September 27:Thomas Traherne; Priest, 1674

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About this commemoration

Though not as well known as John Donne or George Herbert, Thomas Traherne was one of the seventeenth century’s most searching, inventive poets and theologians.

Traherne was among about twelve Anglican lyricists dubbed by the rather prosaic Samuel Johnson as “the Metaphysical Poets.” Johnson meant this to imply that their poetry was pretentious and obscure. What he missed was not only their erudition but their subtlety and their profound awareness of the depths of Divine Mystery through which they tried to articulate the Christian Faith in a world which was changing from the sure faith of the Middle Ages to the bewildering maze of conflicting opinion which was the “Modern”.

Born in 1637, the son of a humble shoemaker in Hereford, Traherne went to Oxford thanks to the generosity of a prosperous relative. He was awarded the B.A. in 1656 and later the M.A. and B.D. He was ordained priest in 1660. From 1667 on he was the chaplain to Sir Orlando Bridgeman, Keeper of the Great Seal. At 37 he died in his patron’s house.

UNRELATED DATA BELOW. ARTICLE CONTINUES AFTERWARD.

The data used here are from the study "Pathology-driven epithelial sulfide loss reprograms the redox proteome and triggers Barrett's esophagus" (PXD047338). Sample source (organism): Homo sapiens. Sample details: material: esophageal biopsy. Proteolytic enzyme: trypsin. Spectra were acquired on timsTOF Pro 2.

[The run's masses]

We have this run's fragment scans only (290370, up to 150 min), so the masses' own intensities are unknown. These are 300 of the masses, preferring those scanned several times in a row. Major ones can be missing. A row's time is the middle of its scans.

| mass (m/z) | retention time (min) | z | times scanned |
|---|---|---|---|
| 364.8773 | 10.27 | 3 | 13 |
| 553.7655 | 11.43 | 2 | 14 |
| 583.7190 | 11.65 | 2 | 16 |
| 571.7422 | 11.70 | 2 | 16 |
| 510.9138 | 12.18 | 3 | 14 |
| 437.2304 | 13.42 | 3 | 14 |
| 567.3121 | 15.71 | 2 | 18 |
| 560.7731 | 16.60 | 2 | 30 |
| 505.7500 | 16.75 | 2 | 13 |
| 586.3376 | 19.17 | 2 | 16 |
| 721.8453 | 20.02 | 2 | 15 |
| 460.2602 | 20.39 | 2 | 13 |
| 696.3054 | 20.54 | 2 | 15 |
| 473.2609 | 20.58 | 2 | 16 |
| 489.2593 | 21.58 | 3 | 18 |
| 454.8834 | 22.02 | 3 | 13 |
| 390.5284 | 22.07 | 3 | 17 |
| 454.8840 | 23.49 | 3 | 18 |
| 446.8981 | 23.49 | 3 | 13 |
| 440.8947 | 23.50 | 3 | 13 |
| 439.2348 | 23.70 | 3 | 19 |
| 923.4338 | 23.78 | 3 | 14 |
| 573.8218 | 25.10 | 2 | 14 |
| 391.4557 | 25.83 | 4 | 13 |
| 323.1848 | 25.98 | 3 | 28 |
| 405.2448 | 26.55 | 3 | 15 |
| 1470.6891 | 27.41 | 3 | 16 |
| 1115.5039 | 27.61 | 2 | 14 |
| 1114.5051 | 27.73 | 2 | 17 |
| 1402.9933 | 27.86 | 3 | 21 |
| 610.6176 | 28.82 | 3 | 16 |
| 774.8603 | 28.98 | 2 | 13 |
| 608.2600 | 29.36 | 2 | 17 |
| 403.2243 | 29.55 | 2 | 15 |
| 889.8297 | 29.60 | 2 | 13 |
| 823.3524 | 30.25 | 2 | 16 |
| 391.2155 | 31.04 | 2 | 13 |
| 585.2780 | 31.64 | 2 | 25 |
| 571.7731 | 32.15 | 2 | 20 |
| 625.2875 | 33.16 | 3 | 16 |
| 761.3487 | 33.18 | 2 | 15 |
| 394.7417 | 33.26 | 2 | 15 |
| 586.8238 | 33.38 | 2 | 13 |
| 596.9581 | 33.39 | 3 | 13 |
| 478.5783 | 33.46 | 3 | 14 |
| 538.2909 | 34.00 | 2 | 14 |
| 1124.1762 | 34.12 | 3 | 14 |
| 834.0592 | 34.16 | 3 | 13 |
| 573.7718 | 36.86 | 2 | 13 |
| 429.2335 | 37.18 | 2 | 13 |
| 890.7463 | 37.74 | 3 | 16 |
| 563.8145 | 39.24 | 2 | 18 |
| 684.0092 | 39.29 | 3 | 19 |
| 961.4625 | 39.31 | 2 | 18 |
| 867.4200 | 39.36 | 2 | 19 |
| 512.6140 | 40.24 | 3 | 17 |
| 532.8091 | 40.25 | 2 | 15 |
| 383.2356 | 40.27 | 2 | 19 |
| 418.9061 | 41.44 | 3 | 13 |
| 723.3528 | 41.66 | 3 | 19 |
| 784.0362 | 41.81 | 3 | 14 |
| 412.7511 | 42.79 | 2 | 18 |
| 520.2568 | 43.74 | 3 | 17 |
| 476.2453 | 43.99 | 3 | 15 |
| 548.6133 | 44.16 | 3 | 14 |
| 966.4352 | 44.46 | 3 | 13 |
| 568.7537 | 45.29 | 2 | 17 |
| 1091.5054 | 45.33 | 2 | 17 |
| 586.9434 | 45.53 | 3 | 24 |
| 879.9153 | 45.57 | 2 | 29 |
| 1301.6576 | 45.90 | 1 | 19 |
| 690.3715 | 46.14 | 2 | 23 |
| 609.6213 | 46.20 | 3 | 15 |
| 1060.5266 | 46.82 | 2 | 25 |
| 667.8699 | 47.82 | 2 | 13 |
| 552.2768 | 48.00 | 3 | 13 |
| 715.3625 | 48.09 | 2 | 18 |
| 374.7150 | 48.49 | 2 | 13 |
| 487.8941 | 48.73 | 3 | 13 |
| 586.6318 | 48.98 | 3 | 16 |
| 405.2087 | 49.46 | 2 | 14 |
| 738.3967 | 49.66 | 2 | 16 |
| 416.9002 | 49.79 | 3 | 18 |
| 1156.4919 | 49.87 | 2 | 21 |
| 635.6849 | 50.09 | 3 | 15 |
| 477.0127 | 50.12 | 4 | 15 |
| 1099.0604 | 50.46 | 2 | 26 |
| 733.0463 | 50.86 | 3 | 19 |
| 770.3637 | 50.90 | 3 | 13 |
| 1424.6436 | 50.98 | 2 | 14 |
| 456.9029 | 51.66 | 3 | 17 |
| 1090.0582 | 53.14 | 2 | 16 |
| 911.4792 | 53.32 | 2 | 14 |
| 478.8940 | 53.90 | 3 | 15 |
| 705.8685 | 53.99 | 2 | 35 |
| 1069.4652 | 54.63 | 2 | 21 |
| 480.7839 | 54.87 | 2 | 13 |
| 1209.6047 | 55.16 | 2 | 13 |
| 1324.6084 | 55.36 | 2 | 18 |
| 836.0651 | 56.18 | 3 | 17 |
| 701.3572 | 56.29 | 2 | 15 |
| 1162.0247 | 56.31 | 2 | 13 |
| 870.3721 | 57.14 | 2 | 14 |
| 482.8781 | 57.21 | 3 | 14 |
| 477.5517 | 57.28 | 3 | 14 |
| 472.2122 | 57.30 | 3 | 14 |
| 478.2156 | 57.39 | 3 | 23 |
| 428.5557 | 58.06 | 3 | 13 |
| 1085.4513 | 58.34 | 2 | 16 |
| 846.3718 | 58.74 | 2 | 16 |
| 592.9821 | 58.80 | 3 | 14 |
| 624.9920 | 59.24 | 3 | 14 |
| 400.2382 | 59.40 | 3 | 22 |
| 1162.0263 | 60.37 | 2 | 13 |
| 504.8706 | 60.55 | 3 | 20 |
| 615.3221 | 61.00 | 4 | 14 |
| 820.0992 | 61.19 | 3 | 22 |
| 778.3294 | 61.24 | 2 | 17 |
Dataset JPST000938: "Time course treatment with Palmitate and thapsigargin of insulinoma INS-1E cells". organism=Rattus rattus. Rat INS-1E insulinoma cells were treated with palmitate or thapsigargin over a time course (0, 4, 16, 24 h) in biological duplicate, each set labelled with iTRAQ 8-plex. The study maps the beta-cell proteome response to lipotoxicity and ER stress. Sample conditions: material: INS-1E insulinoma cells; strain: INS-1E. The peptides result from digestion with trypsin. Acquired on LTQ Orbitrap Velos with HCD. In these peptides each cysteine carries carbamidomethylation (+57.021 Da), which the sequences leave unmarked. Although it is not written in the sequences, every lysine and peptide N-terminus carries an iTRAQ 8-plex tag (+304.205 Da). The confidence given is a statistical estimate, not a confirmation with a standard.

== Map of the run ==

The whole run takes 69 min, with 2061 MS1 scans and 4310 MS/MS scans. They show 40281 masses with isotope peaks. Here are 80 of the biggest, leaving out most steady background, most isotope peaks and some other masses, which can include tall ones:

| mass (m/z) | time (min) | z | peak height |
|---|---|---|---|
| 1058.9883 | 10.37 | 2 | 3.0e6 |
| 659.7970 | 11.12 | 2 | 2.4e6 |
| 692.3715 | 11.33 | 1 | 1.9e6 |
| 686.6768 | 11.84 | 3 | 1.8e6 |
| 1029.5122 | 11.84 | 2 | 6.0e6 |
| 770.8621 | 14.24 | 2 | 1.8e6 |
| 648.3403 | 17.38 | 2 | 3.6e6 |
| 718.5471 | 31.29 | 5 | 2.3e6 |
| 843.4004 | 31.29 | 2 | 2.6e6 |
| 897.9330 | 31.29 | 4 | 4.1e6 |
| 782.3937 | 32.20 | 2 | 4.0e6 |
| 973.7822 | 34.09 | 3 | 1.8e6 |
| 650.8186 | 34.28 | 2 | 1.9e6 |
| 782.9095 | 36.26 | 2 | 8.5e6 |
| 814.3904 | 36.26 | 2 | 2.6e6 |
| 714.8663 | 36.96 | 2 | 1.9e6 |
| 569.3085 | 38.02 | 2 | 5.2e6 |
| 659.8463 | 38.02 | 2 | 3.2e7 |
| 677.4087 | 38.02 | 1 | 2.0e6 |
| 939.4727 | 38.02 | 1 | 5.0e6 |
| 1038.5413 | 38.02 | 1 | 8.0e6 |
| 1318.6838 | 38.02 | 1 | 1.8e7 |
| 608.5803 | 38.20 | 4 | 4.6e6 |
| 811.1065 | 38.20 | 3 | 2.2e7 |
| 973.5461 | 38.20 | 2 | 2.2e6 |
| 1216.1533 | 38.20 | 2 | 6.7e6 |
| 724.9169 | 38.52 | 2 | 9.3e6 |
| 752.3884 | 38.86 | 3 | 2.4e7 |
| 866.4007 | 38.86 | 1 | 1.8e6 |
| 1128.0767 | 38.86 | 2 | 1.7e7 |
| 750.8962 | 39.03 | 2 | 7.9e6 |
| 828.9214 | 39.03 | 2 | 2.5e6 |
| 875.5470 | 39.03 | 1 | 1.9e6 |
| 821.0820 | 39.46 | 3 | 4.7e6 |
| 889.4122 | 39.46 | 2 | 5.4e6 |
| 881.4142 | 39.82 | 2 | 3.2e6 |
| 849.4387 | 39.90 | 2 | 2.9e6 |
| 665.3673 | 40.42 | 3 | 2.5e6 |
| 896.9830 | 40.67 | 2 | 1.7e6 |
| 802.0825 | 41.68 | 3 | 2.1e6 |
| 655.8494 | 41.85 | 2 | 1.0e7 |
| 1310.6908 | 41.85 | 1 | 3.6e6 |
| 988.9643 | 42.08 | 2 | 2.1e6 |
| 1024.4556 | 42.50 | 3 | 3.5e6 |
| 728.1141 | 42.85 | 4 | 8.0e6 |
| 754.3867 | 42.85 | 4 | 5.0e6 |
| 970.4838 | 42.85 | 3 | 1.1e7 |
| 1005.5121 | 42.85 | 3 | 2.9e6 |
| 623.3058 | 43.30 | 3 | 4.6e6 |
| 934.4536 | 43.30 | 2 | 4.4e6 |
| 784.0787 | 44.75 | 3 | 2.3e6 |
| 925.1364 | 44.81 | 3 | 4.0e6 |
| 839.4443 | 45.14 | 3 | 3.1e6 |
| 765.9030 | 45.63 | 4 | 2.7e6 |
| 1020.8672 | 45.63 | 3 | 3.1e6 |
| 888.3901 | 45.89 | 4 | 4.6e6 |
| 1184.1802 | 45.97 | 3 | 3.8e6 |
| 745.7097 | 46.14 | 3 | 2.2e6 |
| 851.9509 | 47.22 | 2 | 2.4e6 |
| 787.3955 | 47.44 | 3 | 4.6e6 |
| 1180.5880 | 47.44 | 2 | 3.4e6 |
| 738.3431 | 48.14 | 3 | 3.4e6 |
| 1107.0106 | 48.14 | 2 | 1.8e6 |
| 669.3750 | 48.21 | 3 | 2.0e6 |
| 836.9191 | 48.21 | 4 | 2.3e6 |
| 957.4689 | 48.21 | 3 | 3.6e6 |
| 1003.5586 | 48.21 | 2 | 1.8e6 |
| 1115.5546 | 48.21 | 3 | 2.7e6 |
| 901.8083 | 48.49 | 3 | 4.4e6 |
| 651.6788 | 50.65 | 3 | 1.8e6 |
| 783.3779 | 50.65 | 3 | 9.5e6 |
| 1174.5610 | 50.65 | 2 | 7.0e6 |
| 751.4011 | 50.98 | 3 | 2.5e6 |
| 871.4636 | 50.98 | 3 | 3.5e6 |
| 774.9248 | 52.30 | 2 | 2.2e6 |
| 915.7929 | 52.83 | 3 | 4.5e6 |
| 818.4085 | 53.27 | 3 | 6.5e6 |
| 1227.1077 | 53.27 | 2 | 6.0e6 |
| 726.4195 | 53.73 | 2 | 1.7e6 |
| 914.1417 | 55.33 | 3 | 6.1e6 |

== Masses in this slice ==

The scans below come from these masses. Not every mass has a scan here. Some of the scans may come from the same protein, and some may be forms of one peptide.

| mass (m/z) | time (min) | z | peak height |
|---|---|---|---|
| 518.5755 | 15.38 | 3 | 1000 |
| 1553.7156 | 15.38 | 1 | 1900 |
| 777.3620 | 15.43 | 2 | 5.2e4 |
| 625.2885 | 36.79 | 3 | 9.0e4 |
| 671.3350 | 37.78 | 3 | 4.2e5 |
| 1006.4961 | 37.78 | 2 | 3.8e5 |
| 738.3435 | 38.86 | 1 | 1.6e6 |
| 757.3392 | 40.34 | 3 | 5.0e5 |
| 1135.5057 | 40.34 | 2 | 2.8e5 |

Traherne’s poetry was unpublished and unknown until it was found in manuscript in a London bookseller’s stall at the beginning of the twentieth century. In all the Metaphysical Poets we find the attempt, often through startling images and seemingly contradictory metaphors, to express the inter-penetration of the sacred and the profane, the mortal human and the immortal divine, the verities of the new sciences and the eternal verities of God’s revelation in the Incarnation of Jesus Christ. Traherne was particularly taken with the paradox that the naive grandiosity and self-centeredness of a small child was, in fact, a kind of window into the Divine Being. In reading his poetry it is sometimes not clear whether he is speaking of himself as a small child or of the Christ-Child. In fact, he is often inferring both, by which he means us to understand that in the Incarnation, God assumed our humanity and so our humanity is in fact, our blessed access to God.


Creator of wonder and majesty, who didst inspire thy poet Thomas Traherne with mystical insight to see thy glory in the natural world and in the faces of men and women around us: Help us to know thee in thy creation and in our neighbors, and to understand our obligations to both, that we may ever grow into the people thou hast created us to be; through our Savior Jesus Christ, who with thee and the Holy Spirit liveth and reigneth, one God, in everlasting light. Amen.